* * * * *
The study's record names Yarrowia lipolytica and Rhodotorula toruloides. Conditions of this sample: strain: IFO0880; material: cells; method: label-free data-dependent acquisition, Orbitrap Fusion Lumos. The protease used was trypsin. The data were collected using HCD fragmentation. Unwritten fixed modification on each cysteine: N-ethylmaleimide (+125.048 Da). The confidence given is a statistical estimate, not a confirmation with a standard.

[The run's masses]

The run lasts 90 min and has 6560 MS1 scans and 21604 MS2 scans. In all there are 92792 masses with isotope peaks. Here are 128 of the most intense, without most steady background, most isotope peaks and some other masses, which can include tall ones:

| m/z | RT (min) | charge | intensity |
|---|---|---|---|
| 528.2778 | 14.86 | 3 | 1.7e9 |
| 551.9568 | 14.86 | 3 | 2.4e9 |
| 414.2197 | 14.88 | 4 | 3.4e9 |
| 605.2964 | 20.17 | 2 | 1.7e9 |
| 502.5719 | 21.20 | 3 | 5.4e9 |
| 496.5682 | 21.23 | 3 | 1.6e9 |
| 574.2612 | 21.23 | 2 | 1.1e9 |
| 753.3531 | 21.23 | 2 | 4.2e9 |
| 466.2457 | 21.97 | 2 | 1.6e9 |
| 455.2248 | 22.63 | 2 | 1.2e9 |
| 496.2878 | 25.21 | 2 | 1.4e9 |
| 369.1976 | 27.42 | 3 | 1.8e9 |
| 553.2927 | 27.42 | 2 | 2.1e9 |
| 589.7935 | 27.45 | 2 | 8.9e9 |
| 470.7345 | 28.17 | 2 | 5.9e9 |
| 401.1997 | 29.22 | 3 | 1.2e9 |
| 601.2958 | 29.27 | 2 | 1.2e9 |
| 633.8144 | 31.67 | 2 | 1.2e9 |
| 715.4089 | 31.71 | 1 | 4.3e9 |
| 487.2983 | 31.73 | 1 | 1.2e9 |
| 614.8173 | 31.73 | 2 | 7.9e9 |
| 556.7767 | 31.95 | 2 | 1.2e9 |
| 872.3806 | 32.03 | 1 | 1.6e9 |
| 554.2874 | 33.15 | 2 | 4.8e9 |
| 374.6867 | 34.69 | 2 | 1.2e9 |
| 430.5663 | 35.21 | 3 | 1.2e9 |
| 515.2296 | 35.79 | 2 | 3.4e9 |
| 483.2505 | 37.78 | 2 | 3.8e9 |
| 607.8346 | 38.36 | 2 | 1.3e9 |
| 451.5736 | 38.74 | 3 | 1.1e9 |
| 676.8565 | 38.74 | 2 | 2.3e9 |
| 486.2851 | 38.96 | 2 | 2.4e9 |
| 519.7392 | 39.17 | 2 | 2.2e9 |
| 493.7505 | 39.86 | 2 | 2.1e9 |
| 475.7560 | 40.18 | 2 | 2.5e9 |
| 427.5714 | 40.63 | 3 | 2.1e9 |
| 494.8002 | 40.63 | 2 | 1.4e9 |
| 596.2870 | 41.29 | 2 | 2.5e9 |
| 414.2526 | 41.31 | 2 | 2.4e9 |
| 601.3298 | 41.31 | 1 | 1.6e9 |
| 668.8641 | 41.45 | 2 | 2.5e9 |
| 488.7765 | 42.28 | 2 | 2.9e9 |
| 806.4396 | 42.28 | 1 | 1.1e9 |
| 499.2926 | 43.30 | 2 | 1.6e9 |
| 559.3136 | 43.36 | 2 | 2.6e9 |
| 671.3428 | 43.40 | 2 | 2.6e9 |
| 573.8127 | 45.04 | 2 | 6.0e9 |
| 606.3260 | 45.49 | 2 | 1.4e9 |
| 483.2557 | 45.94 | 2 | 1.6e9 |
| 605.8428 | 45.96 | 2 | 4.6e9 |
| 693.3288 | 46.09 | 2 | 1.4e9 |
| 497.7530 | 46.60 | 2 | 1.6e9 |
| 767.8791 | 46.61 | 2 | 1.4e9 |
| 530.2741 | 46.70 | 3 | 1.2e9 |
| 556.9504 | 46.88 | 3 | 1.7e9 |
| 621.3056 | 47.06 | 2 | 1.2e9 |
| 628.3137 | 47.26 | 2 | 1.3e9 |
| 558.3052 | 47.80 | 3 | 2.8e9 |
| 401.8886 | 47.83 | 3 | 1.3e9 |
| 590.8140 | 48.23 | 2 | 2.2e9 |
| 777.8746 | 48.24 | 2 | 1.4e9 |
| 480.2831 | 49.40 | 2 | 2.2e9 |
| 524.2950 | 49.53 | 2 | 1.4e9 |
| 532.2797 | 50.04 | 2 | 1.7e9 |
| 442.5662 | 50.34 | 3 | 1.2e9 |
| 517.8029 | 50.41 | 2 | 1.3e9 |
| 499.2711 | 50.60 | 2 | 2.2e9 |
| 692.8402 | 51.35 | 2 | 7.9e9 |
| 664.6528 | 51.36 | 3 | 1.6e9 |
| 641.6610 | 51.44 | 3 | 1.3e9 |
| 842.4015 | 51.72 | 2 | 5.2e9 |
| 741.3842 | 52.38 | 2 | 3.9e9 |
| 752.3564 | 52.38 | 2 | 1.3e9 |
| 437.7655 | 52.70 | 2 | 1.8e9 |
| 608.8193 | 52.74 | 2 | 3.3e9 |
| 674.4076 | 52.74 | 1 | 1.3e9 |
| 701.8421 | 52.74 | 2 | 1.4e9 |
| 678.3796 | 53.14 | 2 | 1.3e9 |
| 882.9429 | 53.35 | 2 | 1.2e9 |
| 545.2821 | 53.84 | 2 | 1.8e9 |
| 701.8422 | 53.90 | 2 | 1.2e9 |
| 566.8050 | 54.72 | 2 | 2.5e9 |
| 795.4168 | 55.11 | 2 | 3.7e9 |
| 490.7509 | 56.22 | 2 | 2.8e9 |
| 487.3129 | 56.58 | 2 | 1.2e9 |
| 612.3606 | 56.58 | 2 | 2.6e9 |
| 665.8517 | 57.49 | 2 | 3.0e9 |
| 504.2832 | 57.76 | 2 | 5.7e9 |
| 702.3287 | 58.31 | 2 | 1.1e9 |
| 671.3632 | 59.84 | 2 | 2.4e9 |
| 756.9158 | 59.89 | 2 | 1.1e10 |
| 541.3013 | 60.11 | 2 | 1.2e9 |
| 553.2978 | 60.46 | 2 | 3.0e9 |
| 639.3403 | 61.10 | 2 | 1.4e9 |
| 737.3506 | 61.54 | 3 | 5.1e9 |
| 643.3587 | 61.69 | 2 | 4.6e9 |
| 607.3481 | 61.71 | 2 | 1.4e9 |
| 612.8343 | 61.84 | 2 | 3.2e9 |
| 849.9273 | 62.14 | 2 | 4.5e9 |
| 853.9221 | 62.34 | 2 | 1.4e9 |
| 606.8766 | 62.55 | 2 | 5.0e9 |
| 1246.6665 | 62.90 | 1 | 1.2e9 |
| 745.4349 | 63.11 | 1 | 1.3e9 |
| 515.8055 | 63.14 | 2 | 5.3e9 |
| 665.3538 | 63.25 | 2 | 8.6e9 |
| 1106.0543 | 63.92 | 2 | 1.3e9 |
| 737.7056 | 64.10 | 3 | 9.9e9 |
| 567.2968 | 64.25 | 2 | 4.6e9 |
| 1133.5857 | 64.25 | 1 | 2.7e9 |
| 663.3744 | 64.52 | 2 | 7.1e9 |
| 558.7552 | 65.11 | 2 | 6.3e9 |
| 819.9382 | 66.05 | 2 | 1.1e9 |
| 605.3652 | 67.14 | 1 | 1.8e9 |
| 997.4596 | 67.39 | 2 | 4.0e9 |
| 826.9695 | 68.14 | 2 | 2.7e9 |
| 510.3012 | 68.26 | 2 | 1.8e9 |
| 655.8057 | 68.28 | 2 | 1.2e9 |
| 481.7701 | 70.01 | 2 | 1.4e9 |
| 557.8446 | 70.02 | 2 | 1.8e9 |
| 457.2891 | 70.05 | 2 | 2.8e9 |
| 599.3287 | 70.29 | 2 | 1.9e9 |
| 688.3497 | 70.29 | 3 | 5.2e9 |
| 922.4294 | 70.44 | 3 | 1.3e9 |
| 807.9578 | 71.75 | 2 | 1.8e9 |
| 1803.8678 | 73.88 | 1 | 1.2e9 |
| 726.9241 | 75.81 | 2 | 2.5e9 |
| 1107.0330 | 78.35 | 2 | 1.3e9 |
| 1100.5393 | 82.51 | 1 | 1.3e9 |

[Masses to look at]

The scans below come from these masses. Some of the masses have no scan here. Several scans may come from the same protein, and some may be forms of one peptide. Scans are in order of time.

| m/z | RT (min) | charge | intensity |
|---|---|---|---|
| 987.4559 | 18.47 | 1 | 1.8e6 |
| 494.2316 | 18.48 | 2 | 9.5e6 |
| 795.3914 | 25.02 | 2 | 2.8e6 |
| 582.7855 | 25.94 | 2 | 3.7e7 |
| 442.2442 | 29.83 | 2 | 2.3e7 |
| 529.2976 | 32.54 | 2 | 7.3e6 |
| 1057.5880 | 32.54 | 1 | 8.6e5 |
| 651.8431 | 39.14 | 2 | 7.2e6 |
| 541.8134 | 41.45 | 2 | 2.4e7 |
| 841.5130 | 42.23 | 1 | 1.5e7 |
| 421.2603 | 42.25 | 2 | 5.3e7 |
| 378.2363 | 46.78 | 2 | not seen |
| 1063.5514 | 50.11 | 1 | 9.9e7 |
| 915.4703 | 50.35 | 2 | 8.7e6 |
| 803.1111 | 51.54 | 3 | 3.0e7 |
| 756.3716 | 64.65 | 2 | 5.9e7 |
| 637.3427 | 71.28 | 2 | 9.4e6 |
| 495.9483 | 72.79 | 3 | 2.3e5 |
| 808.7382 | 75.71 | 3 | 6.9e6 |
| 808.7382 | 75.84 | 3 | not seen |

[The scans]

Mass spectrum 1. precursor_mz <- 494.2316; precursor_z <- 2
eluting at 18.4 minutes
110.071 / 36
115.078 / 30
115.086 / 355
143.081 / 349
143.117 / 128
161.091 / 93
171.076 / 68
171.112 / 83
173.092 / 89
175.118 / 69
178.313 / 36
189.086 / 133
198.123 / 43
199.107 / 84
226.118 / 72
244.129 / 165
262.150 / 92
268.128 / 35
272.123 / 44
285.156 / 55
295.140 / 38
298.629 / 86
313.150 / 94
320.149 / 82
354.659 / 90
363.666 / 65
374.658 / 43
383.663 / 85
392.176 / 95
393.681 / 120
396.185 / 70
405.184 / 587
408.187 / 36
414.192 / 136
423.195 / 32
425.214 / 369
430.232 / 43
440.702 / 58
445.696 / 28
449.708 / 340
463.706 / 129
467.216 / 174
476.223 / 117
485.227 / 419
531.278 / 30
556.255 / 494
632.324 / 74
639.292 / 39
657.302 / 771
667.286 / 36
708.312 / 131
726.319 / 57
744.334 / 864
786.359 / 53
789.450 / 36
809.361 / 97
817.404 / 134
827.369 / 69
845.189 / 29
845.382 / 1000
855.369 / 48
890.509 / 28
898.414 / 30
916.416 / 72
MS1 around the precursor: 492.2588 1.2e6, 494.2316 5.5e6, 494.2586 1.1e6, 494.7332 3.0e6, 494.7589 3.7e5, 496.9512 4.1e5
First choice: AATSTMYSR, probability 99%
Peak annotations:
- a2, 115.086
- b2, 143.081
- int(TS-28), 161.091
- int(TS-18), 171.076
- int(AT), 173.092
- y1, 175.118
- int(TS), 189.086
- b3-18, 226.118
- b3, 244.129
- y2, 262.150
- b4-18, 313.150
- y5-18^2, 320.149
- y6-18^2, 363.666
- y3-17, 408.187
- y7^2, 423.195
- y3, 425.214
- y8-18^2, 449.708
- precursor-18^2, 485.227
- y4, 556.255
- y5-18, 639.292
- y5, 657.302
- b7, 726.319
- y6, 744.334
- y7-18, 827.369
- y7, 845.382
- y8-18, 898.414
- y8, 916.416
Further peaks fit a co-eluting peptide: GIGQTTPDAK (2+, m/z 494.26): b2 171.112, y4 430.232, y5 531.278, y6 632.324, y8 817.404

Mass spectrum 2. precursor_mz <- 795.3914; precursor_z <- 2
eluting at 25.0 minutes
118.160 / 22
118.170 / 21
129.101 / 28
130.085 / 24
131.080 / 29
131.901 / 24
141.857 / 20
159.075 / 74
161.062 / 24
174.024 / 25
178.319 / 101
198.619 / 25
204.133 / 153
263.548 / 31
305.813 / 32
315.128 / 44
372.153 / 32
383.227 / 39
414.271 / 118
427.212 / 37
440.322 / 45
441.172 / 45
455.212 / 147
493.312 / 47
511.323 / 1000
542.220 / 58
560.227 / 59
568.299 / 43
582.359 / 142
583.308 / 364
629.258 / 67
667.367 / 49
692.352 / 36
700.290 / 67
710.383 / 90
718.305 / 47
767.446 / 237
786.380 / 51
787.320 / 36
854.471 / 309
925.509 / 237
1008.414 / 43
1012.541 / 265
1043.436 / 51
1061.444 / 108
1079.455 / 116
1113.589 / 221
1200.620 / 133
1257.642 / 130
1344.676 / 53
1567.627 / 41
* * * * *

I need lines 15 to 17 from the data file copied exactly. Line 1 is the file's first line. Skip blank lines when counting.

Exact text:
| 455.2248 | 22.63 | 2 | 1.2e9 |
| 496.2878 | 25.21 | 2 | 1.4e9 |
| 369.1976 | 27.42 | 3 | 1.8e9 |